Richard Childress is branching out, newly introducing lines of sausages and wines (sold separately, we hope). Successful or not, it won't do anything to mask his organization's racing failures over the past few seasons.
Says Childress, the problems of the past are not the problems of this season. He believes the cars are better and the drivers and crews are on the same page, and would rather place blame on misfortune and small errors for which the team has paid dearly.
"We're still working on some ends, but we're also waiting for some of the things which are in place already to [fall in place]," he said.
The three Childress cars are ranked 14th (Kevin Harvick), 21st (Jeff Burton) and 32nd (Dave Blaney). Although Harvick still has a shot to sneak into the top 10 within the next three events, which would thereby qualify him for the championship playoffs, most of the drivers ahead of him have had much more consistent seasons. This leaves Childress with the prospect of having no contenders for the title for the second year in a row.
"It's certainly been very hard at times," Childress admitted, "but if you look at these guys you can see that everybody's still there trying to turn things around so we can start getting those top-10s and top-fives and [victories]."
Between Burton and Blaney, however, RCR has only three top-10 finishes -- only one of which is a top-five.
For Blaney, things started out somewhat promising with a 14th-place run in the Daytona 500. He was ranked as high as 16th through five events. But a steady diet of sub-20 finishes, including a current string of three finishes of 30th or worse, has got Blaney and the No. 07 Chevy team sitting at 32nd.
For Burton, the story isn't much different. There was promise early on when Burton finished third at Phoenix and 10th the next weekend at Talladega, Ala. More recently, however, the No. 31 team finished last at Watkins Glen, N.Y. and 26th at Michigan -- more on par with its 21st-place points position. Burton blames himself for some of the more recent shortcomings, particularly his driver error that led to the 43rd-place result at the Glen.
"I'm just sorry for the guys at Cingular and for everybody on this team," he said afterward. "They gave me a car today that we could get our business done with. We were fast. And I messed up. We were very loose. And I overstepped the boundaries. As long as I've been doing it, I shouldn't do things like that."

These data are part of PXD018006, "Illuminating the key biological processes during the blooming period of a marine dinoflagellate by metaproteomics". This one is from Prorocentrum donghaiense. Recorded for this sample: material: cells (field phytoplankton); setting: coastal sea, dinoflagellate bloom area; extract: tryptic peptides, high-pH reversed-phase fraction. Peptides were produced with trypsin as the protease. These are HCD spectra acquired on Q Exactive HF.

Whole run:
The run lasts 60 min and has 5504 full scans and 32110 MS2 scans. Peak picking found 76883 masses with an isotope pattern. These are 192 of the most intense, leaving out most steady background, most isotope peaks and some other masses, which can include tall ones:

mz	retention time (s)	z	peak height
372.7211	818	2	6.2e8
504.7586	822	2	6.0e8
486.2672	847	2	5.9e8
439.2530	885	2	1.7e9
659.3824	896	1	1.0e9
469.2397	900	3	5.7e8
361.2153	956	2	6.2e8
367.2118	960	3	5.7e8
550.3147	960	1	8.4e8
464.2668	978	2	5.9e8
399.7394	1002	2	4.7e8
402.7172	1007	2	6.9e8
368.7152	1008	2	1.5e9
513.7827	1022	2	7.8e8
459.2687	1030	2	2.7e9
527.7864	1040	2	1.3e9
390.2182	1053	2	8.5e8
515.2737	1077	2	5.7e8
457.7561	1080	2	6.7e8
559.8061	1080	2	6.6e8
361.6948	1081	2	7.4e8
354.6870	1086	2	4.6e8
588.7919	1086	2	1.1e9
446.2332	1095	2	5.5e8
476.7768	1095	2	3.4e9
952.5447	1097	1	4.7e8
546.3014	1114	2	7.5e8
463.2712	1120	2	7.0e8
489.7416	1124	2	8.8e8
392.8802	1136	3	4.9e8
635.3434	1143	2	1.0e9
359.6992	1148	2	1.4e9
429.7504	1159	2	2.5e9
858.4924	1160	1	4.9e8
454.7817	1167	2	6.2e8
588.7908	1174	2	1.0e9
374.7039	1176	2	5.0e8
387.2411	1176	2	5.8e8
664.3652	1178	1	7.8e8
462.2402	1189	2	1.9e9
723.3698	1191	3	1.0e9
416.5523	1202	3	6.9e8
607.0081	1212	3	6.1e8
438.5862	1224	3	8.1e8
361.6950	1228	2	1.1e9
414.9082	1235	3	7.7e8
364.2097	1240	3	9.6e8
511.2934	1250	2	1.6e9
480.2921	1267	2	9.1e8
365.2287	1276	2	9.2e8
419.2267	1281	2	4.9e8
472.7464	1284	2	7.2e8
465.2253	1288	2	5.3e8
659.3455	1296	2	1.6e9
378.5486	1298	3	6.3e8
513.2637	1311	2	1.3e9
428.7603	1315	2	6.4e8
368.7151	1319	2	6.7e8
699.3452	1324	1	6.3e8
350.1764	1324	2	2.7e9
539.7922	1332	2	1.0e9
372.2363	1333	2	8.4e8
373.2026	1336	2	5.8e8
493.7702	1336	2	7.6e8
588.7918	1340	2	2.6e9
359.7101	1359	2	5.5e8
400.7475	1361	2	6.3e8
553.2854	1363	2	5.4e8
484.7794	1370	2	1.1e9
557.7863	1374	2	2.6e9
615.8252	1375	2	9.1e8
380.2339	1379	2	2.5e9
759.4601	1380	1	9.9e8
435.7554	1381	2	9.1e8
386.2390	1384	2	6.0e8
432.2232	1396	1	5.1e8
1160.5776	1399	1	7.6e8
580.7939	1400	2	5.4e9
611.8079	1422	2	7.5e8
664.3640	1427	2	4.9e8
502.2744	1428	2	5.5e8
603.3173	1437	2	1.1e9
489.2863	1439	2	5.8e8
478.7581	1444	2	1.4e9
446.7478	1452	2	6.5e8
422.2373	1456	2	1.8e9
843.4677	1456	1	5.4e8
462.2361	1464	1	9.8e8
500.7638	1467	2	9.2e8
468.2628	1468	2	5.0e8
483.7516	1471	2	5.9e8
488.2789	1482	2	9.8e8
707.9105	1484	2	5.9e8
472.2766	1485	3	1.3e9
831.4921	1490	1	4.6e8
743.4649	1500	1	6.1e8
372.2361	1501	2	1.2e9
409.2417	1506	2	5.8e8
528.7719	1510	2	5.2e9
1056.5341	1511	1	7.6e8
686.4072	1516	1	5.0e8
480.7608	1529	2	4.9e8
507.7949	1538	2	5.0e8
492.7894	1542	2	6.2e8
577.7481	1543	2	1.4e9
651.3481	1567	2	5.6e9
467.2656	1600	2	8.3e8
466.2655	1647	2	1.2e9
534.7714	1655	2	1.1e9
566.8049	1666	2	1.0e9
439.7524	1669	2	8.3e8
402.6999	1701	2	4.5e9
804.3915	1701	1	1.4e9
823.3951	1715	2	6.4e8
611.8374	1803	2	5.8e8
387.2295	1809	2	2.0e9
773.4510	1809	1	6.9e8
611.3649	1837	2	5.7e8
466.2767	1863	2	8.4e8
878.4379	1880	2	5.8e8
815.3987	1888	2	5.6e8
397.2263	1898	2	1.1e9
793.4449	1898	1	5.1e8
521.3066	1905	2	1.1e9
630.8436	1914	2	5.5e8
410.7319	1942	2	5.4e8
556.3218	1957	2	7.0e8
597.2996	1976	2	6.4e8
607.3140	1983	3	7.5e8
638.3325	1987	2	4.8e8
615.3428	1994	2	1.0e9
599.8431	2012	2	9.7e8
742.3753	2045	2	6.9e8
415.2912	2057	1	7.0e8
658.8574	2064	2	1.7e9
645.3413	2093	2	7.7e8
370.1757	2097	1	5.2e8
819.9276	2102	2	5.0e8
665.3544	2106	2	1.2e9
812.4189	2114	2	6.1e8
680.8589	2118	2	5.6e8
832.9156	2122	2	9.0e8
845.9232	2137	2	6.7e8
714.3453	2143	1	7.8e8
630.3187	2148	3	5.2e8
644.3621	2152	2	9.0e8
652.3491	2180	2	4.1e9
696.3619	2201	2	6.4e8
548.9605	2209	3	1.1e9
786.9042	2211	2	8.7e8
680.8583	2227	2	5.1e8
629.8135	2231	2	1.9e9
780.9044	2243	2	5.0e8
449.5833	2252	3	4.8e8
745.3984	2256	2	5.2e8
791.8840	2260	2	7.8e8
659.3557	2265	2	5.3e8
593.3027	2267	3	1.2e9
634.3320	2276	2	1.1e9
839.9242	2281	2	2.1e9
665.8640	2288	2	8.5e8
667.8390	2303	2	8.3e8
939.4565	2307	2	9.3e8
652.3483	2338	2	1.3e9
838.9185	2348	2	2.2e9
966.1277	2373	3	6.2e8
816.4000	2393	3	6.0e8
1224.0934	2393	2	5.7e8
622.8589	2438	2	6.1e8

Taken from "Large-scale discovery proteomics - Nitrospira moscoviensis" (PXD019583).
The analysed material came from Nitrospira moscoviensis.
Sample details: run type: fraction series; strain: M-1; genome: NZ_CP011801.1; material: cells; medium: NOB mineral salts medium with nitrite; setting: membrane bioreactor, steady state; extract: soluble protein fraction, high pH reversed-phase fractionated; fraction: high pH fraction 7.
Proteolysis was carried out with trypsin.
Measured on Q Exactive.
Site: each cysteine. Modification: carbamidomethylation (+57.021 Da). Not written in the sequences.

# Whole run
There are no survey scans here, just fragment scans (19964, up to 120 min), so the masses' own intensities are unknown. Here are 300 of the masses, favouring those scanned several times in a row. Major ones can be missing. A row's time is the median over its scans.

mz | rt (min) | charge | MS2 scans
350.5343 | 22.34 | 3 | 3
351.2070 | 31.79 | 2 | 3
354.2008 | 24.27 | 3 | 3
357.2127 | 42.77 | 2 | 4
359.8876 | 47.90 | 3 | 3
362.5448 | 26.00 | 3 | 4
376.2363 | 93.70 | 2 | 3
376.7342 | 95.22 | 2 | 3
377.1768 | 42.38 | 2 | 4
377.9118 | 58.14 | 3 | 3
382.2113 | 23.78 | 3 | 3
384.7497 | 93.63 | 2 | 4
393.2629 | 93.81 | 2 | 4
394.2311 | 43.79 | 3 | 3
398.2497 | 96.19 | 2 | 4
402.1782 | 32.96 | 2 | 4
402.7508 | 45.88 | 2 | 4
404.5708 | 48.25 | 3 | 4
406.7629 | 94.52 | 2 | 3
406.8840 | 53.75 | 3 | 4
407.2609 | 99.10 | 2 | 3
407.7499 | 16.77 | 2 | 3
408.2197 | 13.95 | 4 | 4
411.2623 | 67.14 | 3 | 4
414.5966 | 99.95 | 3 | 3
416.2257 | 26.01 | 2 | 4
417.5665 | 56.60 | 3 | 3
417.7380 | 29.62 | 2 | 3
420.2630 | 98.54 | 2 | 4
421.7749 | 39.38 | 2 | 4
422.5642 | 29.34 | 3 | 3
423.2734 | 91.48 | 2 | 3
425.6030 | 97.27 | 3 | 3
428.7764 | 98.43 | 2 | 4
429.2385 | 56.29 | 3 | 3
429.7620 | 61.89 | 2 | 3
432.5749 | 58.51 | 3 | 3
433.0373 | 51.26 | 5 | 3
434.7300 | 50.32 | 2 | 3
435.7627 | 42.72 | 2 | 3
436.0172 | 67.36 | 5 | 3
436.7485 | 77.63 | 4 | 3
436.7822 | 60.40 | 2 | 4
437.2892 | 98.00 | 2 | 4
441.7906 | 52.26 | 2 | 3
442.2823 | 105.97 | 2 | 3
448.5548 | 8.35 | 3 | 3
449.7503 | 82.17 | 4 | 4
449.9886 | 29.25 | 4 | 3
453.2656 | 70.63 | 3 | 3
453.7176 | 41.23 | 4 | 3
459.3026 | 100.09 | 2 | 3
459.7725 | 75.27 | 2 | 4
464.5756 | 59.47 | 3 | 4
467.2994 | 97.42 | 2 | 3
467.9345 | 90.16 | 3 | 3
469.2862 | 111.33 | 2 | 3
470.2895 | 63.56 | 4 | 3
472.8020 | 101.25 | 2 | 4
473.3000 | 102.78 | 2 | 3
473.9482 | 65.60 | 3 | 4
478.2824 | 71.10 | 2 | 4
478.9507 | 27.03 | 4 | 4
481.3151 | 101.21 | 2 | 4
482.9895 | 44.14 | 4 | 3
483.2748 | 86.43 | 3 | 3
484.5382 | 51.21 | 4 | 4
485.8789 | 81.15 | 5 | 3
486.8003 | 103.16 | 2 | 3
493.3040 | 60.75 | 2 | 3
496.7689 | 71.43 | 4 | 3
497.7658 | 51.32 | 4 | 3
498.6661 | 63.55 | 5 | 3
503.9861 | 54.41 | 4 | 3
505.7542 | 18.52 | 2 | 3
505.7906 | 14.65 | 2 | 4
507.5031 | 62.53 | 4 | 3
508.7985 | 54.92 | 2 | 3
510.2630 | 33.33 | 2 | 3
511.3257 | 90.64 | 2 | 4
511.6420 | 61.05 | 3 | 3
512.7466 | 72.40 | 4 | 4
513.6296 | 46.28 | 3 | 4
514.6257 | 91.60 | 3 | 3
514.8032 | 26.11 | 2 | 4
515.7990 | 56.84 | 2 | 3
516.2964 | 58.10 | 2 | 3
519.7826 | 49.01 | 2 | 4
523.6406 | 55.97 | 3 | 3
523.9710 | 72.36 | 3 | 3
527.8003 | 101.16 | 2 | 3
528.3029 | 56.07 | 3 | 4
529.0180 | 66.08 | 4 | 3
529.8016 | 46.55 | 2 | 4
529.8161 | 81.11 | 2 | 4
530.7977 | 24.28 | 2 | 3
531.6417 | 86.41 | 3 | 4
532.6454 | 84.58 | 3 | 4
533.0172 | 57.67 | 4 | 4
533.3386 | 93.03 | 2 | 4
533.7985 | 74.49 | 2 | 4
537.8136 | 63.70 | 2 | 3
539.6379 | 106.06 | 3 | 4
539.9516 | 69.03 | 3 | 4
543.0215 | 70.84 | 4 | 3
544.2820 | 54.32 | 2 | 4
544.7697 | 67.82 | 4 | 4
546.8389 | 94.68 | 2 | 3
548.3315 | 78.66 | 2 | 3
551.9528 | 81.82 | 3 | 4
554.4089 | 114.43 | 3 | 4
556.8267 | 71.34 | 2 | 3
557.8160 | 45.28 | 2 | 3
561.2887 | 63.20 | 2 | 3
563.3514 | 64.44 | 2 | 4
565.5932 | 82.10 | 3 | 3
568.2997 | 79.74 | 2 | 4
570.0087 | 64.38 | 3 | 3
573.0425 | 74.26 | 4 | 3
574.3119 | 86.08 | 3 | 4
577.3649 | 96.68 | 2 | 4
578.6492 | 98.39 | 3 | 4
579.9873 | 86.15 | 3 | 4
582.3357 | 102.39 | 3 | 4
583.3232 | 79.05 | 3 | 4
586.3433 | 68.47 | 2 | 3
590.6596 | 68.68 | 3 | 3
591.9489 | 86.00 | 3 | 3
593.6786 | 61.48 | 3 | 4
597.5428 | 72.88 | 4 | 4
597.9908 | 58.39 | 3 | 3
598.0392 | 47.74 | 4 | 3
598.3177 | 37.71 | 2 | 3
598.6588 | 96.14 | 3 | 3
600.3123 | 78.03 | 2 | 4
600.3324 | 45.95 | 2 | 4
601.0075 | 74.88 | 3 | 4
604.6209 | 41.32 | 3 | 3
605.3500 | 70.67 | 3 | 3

These late-season struggles spread to the flagship No. 29 team. Harvick has gone from the top 10 in points to 14th. Harvick and Co. were as high as sixth through five events and still hanging onto 10th through 10 racess. But a run of misfortune beginning with NASCAR's first trip to Michigan, where the team finished 25th, followed by results of 37th and 24th, dropped Harvick out of the top 10.
Noticeably glum yet not defeated, Harvick looked forward to turning the corner.
"We have just missed it over the last few weeks," he said then. "It hasn't been one thing. It's been several. And while it has been frustrating, we still believe we are one of the best cars out there. We have just lost some momentum."
With all of its teams on a downswing, Childress made changes at the top following the Pepsi 400 at Daytona -- promoting engine shop manager, Spenny Clendenen, to general manager, and naming Rick Mann chief engine builder. Since the move, though, it's been a bit more of the same. Harvick has teetered back-and-forth from 13th and 14th in the standings and Burton and Blaney still search for top-10 finishes.
Still, Childress believes the changes will pay off down the road.
"I think the reorganization we've made is a positive new start to our entire engine department," he said. "We've had tremendous growth at RCR over the past couple of years and the workload we've asked our management group to be responsible for was keeping us from achieving the success I know we're capable of. These moves put RCR in a much better position to reach the goals we've set for ourselves."
With just three races remaining before the playoff field is set, though, it's going to be tough for the organization to meet its most important goal: winning its first championship since Dale Earnhardt delivered in 1994.
"I have no doubt that we can be that kind of organization and that we are a championship organization," Childress said. "The results aren't showing it right now, but that's how the sport is and sometimes you're up and sometimes you're down. Right now, we're down. But we'll get back up."
Harvick and Co.'s performance in the next three races will tell just how fast.
Rupen Fofaria is a freelance writer living in Chicago and a regular contributor to ESPN.com. He can be reached at email@example.com.